What a strange occasion is St. Patrick’s Day. Everybody loves the Irish and wants to be Irish for one day a year. Being Irish obviously means having a stinkin’ good time, listening to music, and toasting absent friends. In the US and Canada the night is always a money-maker for pipe bands and pipers, who are employed across the continent to provide Celtic music in a loud way.
Scotland just doesn’t seem to have the same thing. St. Andrew’s Day both in and outside of Scotland is celebrated mainly by the snobby country dancing set and St. Andrew’s “Societies” that cater to the upper-crust. The Toronto St. Andrew’s Society requires people buying tickets to their annual hoity-toity dance at the swishy Royal York hotel to take country dancing lessons before they can attend. What fun.
Burns Night is good, and any country that produced a poet that speaks to the world at large can’t be bad. Burns celebrated the common man and wine, women and song, so one would think that the night would be every bit as raucous as St. Patrick’s, but, sadly, it’s not so. It’s never caught on in a big way. (Picture Scots celebrating “Mark Twain Day” or “Robert Frost Night” to get the gist of what I mean.)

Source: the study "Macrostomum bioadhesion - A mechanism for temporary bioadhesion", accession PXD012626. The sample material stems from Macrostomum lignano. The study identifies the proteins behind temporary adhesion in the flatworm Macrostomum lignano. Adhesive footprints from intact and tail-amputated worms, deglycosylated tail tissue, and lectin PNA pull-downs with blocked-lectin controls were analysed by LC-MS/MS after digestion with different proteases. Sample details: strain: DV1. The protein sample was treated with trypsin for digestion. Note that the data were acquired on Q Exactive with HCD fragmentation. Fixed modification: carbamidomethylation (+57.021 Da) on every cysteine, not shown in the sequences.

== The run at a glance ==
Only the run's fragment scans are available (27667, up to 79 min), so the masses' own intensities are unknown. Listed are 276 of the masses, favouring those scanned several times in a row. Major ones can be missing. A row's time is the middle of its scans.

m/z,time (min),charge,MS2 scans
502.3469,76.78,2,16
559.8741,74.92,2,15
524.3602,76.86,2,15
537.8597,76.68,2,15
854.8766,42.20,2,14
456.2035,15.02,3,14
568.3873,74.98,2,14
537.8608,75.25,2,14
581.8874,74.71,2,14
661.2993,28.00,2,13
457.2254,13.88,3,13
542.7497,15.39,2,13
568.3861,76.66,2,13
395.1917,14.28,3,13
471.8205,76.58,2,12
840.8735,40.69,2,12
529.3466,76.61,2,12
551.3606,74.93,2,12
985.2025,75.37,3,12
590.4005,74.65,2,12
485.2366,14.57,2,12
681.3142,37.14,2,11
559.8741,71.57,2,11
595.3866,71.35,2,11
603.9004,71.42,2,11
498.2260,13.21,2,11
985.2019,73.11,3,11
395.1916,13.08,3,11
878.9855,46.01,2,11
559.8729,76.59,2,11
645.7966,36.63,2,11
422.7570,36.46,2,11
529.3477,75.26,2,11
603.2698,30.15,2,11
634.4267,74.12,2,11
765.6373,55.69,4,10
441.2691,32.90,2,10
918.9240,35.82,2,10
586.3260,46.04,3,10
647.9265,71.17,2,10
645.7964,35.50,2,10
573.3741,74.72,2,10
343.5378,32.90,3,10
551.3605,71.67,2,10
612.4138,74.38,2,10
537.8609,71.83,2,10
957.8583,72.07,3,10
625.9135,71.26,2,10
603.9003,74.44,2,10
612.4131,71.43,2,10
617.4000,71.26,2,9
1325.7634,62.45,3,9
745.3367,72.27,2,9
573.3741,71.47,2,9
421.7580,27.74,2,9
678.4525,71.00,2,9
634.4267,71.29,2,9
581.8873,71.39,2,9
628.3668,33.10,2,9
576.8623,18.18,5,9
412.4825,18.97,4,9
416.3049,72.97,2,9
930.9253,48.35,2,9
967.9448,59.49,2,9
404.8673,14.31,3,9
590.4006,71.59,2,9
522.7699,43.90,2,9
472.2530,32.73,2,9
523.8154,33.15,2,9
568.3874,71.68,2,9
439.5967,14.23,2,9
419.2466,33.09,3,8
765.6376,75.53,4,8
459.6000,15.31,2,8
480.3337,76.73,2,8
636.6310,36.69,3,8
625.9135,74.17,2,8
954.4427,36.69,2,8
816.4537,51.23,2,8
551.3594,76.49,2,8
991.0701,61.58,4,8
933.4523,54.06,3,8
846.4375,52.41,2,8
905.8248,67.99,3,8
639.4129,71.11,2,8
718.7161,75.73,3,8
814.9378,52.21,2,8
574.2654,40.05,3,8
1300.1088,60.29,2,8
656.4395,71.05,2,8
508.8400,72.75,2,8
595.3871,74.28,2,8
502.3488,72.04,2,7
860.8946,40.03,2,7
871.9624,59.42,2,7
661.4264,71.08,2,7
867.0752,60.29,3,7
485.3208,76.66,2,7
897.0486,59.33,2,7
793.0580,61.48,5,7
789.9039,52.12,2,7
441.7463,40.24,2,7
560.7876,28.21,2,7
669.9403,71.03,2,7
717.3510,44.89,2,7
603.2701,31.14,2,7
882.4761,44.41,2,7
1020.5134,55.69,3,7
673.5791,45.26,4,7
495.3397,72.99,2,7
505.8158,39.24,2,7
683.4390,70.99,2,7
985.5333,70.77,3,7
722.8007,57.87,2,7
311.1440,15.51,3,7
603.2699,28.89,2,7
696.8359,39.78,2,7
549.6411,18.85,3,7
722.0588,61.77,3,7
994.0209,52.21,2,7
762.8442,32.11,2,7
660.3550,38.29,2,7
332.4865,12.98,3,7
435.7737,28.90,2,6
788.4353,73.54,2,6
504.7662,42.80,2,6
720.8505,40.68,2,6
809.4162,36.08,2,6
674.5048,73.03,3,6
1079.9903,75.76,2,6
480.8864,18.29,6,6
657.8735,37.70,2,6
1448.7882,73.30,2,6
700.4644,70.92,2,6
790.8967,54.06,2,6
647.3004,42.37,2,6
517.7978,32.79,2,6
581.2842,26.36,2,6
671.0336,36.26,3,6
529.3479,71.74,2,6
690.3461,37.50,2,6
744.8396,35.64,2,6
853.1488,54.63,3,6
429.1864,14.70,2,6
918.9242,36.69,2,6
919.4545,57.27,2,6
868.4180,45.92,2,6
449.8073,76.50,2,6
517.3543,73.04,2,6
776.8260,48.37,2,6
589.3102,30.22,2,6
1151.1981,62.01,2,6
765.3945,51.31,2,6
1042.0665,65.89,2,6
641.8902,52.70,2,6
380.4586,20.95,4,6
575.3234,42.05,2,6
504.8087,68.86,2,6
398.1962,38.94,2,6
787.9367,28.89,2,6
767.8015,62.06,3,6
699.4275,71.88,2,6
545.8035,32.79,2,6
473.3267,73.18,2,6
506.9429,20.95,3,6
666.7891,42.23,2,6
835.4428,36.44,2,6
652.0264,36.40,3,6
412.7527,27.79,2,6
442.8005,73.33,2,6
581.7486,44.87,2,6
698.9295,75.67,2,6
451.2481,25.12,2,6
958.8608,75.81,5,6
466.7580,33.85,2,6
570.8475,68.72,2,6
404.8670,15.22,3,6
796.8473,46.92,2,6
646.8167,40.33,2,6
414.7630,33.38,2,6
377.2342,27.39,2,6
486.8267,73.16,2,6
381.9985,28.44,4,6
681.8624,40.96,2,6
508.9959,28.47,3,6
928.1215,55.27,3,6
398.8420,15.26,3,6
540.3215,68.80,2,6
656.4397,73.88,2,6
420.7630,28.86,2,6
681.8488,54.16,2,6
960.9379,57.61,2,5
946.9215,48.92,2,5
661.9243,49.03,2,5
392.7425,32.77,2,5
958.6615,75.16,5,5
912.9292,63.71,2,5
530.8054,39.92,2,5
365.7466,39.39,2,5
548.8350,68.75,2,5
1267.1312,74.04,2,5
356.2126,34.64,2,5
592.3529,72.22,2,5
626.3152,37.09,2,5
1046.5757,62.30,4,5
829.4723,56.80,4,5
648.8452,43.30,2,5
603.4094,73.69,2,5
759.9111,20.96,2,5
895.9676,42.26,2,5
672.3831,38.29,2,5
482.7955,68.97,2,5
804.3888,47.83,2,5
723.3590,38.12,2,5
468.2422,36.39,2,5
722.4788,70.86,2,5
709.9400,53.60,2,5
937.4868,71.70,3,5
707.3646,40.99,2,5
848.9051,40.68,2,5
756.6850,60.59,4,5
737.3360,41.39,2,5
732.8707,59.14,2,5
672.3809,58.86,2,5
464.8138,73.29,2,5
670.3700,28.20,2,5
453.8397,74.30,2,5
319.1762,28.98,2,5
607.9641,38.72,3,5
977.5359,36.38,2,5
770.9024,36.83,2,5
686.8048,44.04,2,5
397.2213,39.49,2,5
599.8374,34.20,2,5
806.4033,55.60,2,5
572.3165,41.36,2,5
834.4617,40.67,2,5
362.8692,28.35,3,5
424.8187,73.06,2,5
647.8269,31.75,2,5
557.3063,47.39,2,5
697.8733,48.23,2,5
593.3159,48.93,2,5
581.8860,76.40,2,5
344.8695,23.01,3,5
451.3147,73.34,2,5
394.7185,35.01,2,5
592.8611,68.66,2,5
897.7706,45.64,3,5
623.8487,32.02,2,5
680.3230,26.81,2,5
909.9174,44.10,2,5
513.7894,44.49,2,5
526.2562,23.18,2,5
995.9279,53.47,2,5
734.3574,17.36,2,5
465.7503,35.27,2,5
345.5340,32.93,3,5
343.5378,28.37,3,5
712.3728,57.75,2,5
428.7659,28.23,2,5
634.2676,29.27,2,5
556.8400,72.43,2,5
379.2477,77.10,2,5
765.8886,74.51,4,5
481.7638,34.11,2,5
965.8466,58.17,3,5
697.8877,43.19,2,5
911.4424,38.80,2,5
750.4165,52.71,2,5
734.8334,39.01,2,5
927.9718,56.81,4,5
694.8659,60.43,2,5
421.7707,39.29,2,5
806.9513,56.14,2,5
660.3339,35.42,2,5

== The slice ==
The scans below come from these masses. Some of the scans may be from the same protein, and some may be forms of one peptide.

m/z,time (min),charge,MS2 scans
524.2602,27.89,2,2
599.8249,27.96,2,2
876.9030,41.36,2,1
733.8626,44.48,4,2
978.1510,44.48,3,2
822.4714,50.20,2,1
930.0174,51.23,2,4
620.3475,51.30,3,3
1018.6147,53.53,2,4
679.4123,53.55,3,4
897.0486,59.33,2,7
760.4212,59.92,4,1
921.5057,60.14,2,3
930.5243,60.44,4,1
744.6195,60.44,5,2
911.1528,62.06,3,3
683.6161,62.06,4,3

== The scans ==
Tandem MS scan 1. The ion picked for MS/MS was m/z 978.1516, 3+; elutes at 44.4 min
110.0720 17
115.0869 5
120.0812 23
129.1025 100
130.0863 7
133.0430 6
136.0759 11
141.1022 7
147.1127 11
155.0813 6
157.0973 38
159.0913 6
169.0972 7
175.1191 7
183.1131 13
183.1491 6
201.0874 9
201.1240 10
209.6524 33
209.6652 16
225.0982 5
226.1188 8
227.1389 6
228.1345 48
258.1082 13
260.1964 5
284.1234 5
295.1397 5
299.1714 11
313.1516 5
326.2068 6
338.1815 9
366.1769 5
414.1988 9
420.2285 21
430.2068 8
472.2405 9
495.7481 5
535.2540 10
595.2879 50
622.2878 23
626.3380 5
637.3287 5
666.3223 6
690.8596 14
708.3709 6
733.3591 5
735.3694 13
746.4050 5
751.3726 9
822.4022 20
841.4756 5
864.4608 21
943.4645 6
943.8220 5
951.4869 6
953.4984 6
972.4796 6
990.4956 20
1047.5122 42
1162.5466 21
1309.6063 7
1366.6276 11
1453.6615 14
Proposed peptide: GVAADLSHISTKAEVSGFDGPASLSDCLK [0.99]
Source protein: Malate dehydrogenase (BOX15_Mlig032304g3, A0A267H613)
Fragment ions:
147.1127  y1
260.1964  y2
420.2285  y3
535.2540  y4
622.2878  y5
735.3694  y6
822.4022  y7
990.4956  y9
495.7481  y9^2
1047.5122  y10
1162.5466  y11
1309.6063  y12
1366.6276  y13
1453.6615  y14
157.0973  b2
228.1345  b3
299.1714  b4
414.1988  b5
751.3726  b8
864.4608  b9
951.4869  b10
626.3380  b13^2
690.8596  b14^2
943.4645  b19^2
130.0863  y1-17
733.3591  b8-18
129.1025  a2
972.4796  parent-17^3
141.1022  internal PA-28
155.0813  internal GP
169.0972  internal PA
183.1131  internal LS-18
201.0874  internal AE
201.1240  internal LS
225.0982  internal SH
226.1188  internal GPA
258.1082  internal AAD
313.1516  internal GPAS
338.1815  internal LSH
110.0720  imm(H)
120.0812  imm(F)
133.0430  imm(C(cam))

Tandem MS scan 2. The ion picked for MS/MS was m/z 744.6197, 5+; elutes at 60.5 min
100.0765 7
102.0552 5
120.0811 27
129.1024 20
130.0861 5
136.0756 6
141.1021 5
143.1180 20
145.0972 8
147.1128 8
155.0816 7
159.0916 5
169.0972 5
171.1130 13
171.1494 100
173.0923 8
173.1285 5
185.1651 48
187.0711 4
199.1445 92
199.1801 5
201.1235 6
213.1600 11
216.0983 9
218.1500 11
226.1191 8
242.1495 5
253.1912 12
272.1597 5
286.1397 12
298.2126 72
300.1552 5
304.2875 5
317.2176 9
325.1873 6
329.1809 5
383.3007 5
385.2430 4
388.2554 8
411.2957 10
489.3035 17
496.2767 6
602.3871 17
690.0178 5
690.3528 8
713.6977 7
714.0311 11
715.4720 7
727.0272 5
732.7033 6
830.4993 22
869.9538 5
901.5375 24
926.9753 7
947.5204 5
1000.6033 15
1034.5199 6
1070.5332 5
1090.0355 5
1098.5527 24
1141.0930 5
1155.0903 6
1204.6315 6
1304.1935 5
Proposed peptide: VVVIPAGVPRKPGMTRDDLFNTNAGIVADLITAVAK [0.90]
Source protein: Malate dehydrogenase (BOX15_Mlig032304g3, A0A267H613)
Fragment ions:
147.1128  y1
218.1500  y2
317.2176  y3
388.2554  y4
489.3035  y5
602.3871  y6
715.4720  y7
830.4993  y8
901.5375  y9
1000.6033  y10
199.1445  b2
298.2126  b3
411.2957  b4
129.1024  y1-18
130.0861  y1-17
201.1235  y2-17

There’s the recently conjured “Tartan Day,” but it’s contrived. It just doesn’t have the same zippity-zing as being Irish for a day. Most people like tartan cloth – nice colours and all that, and every year at least one fashion pundit announces that “tartan is in” this spring/fall/winter. But I just don’t know how many people want to pretend that they’re Scottish.
Then again, every non-Scot seems to like to have a try at putting on a Scottish accent. But usually it’s in an angry, sweary brogue. TV commercials have always been rife with uppity Scotsmen going nuts over a spilled pint or wasting money. Groundskeeper Willie is a caricature of the stereotypical Scot in the eyes of North Americans. And who wants to be that, even for a day?